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|Articles - June 2011|
|Wednesday, May 18, 2011|
Page 1 of 5
By Ben Jacklet
For Oregon City’s Benchmade Knife Company, the next frontier is China. Not manufacturing there — selling there.
For Redmond-based Mountain High Oxygen & Supply, it’s the Czech Republic.
For Portland’s Columbia Green, it’s Canada.
For Clackamas-based Castor & Pollux Pet Works, it’s South Africa — and China if the rules ever change.
And for Columbia Industrial Products in Eugene, it might be India. Or Brazil. Or maybe both.
As the dollar weakens and overseas economies continue to grow, Oregon-based businesses are scrambling to go global with varying degrees of success. Young companies are moving into international markets for the first time. Veteran firms are following the money into nations once written off as not worth the effort. Some are selling finished products. Others are finding their ways into global supply chains. Still others are exporting First-World expertise to nations with rising fortunes.
It’s all part of a massive global power shift. The International Monetary Fund predicts that 87% of world economic growth over the next five years will occur outside of the United States. The opportunity is vast for exporters selling to China, Brazil, India and South Korea, not to mention Colombia, Indonesia, Saudi Arabia, the Philippines, South Africa, Turkey and Vietnam.
Oregon is already a strong exporter. A recent Brookings Institution report identified the Portland metropolitan region as the second-most export-heavy local economy in the nation after Witchita, Kansas. Portland was one of four U.S. cities to double exports from 2003 to 2008, outperforming larger cities such as Atlanta, Phoenix and Miami.
This should count as an advantage, since wages tend to be higher at firms that export and ripple effects can spread the prosperity generated by international trade far and wide. But the bulk of Oregon’s success as an exporter can be traced back to one corporation: Intel. For the small- and medium-sized businesses that make up much of the rest of the state’s economy, going global can be as daunting as it is tempting. “The U.S. has been outsourcing work for a long time,” says Noah Siegel, director of international relations for the City of Portland. “Rebuilding exports is easier said than done.” Barriers to trade include language and cultural differences, protectionist trade policies, prohibitive tariffs, opaque regulations, delayed payments, questionable governance, intellectual property theft and even flat-out bribery.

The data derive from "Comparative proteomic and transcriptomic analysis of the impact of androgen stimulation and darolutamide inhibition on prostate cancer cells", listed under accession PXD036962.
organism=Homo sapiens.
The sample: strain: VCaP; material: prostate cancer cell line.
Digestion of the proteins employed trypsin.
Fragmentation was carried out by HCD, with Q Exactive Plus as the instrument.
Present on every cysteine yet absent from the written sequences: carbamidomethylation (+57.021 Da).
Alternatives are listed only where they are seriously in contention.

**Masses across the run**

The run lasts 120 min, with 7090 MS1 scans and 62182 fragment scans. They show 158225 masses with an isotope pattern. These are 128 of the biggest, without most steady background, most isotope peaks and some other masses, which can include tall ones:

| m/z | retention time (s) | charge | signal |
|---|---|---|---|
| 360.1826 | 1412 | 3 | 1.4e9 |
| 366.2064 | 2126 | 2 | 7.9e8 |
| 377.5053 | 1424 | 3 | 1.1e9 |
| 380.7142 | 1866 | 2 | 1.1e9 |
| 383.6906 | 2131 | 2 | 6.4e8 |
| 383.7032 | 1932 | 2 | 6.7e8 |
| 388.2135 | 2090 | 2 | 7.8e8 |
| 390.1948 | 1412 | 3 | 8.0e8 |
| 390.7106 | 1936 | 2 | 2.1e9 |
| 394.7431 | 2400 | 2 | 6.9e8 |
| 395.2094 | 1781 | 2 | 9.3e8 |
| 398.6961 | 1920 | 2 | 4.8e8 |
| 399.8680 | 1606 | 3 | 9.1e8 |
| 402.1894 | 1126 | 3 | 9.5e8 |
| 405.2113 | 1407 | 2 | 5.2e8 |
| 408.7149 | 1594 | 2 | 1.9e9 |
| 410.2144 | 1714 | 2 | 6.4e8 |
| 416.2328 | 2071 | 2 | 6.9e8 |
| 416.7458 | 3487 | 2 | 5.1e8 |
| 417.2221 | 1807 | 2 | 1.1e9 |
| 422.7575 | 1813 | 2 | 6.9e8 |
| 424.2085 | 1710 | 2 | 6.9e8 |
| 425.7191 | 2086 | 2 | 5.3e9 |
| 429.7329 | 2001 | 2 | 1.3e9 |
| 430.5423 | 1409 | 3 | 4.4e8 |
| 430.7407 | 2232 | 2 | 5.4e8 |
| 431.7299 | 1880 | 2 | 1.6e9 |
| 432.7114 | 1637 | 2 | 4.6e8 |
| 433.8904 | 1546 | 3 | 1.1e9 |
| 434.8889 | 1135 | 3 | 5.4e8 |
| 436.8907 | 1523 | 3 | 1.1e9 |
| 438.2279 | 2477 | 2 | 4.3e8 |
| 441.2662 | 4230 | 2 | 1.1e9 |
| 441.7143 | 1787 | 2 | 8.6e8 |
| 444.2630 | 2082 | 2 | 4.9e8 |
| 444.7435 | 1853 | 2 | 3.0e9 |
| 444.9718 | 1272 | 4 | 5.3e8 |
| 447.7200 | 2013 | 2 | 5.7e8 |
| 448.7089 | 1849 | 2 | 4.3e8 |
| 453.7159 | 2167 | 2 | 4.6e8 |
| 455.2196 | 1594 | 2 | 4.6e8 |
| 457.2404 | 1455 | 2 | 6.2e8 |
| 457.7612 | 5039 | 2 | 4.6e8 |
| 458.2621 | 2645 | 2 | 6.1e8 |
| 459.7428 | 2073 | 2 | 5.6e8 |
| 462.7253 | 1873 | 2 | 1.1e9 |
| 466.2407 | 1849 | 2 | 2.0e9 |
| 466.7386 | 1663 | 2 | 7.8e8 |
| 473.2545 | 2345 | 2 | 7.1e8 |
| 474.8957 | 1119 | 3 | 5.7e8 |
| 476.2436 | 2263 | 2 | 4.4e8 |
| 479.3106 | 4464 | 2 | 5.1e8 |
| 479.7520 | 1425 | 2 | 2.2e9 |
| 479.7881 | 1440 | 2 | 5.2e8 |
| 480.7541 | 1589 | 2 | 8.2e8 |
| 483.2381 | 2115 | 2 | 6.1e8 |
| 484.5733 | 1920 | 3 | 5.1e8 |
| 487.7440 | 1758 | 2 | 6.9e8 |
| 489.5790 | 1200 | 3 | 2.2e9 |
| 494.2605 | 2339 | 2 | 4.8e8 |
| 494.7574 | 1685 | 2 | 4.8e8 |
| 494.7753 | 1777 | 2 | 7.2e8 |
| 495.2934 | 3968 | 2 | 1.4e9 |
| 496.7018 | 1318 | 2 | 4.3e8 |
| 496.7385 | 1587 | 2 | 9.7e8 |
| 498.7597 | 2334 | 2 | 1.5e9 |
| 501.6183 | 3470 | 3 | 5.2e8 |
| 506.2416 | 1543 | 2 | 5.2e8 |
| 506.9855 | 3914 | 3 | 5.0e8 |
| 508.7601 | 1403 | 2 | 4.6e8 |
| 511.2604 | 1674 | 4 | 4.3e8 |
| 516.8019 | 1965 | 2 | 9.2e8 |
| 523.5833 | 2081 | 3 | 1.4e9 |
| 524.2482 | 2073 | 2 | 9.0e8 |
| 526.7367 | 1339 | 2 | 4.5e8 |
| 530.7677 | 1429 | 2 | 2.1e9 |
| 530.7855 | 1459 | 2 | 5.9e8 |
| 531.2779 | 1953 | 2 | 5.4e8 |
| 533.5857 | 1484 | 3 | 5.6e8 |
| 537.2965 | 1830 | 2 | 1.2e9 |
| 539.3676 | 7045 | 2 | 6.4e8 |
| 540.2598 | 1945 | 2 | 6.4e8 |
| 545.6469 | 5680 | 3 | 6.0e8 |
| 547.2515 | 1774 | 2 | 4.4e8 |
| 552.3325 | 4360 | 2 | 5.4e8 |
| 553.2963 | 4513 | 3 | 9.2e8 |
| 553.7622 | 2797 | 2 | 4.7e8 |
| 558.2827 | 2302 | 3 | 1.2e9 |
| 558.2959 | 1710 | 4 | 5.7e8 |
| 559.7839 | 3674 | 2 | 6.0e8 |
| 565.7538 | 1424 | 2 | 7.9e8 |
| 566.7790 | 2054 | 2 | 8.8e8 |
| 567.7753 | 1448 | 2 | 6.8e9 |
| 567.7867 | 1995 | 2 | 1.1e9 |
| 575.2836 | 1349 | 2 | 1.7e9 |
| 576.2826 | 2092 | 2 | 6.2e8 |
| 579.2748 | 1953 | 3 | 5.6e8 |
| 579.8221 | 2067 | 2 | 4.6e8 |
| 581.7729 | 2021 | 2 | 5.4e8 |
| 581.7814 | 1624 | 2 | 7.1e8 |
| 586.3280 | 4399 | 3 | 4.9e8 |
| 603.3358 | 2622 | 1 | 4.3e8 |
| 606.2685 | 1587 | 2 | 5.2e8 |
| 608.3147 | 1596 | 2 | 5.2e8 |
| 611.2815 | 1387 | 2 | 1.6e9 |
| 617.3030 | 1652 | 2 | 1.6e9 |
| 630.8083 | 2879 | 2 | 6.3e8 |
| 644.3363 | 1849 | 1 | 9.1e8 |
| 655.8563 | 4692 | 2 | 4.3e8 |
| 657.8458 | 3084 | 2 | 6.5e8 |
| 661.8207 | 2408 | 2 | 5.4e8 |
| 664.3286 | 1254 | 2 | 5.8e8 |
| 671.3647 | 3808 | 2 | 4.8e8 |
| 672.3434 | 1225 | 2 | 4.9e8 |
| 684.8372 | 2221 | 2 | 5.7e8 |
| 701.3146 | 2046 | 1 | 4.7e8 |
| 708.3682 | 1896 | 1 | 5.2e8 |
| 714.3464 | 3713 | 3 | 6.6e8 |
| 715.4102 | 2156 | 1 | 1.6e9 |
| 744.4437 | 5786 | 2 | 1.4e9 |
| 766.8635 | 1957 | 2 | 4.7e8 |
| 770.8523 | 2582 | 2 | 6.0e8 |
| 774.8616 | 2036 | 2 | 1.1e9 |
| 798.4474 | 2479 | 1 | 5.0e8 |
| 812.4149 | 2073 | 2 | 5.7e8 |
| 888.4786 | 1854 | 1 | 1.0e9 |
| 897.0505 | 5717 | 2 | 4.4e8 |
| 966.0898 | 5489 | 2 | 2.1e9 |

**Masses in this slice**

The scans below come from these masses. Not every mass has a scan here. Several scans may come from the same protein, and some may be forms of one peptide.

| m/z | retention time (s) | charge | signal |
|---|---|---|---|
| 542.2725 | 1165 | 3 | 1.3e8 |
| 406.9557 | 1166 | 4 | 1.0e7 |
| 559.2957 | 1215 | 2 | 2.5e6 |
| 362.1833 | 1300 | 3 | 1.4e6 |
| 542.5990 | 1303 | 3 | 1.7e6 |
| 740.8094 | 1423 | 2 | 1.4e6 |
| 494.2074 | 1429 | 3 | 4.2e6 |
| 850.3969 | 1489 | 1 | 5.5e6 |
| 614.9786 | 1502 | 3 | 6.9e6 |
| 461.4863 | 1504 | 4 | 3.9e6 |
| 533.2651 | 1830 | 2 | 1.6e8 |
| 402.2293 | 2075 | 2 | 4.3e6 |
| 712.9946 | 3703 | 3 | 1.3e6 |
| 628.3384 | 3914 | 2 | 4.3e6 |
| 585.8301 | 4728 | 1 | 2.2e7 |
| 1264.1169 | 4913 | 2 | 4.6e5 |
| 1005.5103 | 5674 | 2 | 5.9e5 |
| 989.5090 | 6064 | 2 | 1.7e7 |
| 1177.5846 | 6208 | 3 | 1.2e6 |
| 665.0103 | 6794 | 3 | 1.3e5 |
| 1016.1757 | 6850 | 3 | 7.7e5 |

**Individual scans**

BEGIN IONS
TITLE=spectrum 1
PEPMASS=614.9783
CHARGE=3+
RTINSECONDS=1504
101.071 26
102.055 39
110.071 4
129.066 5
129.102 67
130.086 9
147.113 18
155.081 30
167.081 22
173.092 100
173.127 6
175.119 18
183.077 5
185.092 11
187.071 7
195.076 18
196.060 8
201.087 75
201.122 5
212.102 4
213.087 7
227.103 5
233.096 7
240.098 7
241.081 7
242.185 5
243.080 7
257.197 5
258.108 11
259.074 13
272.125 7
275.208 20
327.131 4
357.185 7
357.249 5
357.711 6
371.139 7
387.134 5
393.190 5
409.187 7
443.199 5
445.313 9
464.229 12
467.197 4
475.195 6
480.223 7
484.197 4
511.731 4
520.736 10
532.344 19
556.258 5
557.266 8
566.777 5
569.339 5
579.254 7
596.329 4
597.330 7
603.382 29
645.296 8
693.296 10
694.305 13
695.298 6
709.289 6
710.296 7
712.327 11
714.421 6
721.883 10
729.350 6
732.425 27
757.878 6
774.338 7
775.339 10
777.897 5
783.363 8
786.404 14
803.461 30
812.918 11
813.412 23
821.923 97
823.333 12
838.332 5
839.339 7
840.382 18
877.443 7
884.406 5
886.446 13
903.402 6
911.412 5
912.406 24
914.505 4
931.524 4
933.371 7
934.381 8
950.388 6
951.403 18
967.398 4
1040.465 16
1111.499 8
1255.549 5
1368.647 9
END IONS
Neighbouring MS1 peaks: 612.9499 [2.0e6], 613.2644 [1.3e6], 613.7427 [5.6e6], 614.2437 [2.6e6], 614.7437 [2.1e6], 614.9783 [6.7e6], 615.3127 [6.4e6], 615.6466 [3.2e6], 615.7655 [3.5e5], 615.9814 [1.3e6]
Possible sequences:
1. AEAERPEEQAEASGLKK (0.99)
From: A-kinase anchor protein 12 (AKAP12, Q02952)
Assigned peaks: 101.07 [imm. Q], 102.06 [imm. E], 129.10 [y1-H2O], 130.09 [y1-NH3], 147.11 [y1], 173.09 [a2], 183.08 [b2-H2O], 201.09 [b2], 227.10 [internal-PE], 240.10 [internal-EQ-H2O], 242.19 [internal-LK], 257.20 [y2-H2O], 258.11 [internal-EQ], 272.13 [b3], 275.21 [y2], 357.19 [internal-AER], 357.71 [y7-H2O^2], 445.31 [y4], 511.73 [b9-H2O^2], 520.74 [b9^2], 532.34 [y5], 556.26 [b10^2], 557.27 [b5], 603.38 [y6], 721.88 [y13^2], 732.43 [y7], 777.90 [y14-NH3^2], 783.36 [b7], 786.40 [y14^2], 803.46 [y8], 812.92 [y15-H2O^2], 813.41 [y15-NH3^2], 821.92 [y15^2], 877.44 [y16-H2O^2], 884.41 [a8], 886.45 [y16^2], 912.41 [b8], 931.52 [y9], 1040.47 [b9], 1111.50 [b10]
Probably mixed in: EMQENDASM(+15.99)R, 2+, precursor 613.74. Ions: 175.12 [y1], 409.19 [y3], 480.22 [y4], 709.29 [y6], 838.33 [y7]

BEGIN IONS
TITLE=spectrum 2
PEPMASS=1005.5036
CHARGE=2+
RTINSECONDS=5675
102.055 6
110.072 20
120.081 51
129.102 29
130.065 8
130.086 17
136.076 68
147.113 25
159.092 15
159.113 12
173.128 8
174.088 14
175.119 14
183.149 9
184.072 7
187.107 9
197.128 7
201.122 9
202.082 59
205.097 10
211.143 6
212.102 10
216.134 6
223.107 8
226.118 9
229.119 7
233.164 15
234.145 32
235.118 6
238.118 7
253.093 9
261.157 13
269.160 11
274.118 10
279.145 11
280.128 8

Friday, June 06, 2014
BY KATIE AUSBURGER | OB GUEST CONTRIBUTOR
How to build a hipster-friendly work environment.
Tuesday, July 01, 2014
BY HANNAH WALLACE | OB BLOGGER
Demand for organic food continues to soar: Last year, sales of organic food rose to $32.3 billion — up 10% from 2012. In Oregon, organic produce wholesaler Organically Grown Co. has been championing organic growing methods for four decades.
Friday, July 18, 2014
BY JASON NORRIS | OB GUEST CONTRIBUTOR
Back in May, we shared a common Wall Street quote about investing, “Sell in May and go away.” Fast forward to July and the most common question we have been getting from clients is, “When is the market pullback going to occur?”
Thursday, July 24, 2014
BY CLIFF HOCKLEY | OB GUEST CONTRIBUTOR
With the increasing retirements of Baby Boomers, a massive real estate shift has created a significant increase in demand for NNN properties. The result? Increased demand has triggered higher prices and lower yields.
Thursday, July 03, 2014
BY TED AUSTIN & MIKE BAELE | GUEST CONTRIBUTORS
The Office of Economic Analysis announced that Oregon is currently enjoying the strongest job growth since 2006. While this resurgence has been welcome, the lingering effects of the 2008 “Great Recession” continues to affect Oregon businesses, especially with regard to estate planning and business succession.
Tuesday, June 03, 2014
Citing the transition to catch shares management as a key to rebuilding stocks and reducing bycatch, 13 species caught by the West Coast trawl fishery today earned designation from the Marine Stewardship Council (MSC) as sustainable.
Thursday, June 26, 2014
BY ERIC FRUTS | OB BLOGGER
Last year, the housing market in Oregon—and the U.S. as a whole—was blasting off. The Case-Shiller index of home prices ended the year 13% higher than at the beginning of the year. But, was last year a blip, or a trend?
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Vigilant enters a New Year with a new president.
How George Fox has become one of Oregon's largest private universities.
Forest Grove sees growth in the burgeoning food and beverage scene.
Lane Powell Shareholder Susan K. Eggum has been elected as vice chair of programs and projects for the International Association of Defense Counsel’s (IADC’s) Employment Law Committee.
Geffen Mesher is saddened to announce the passing of long-time shareholder, Tom “Mike” Anderson, who died on July 10, 2014, from liver disease diagnosed after recent heart surgery. He was 55 years old.
Fifteen Lane Powell attorneys have been named 2014 “Oregon Super Lawyers,” and another five attorneys have been named as “Oregon Rising Stars” by Super Lawyers magazine.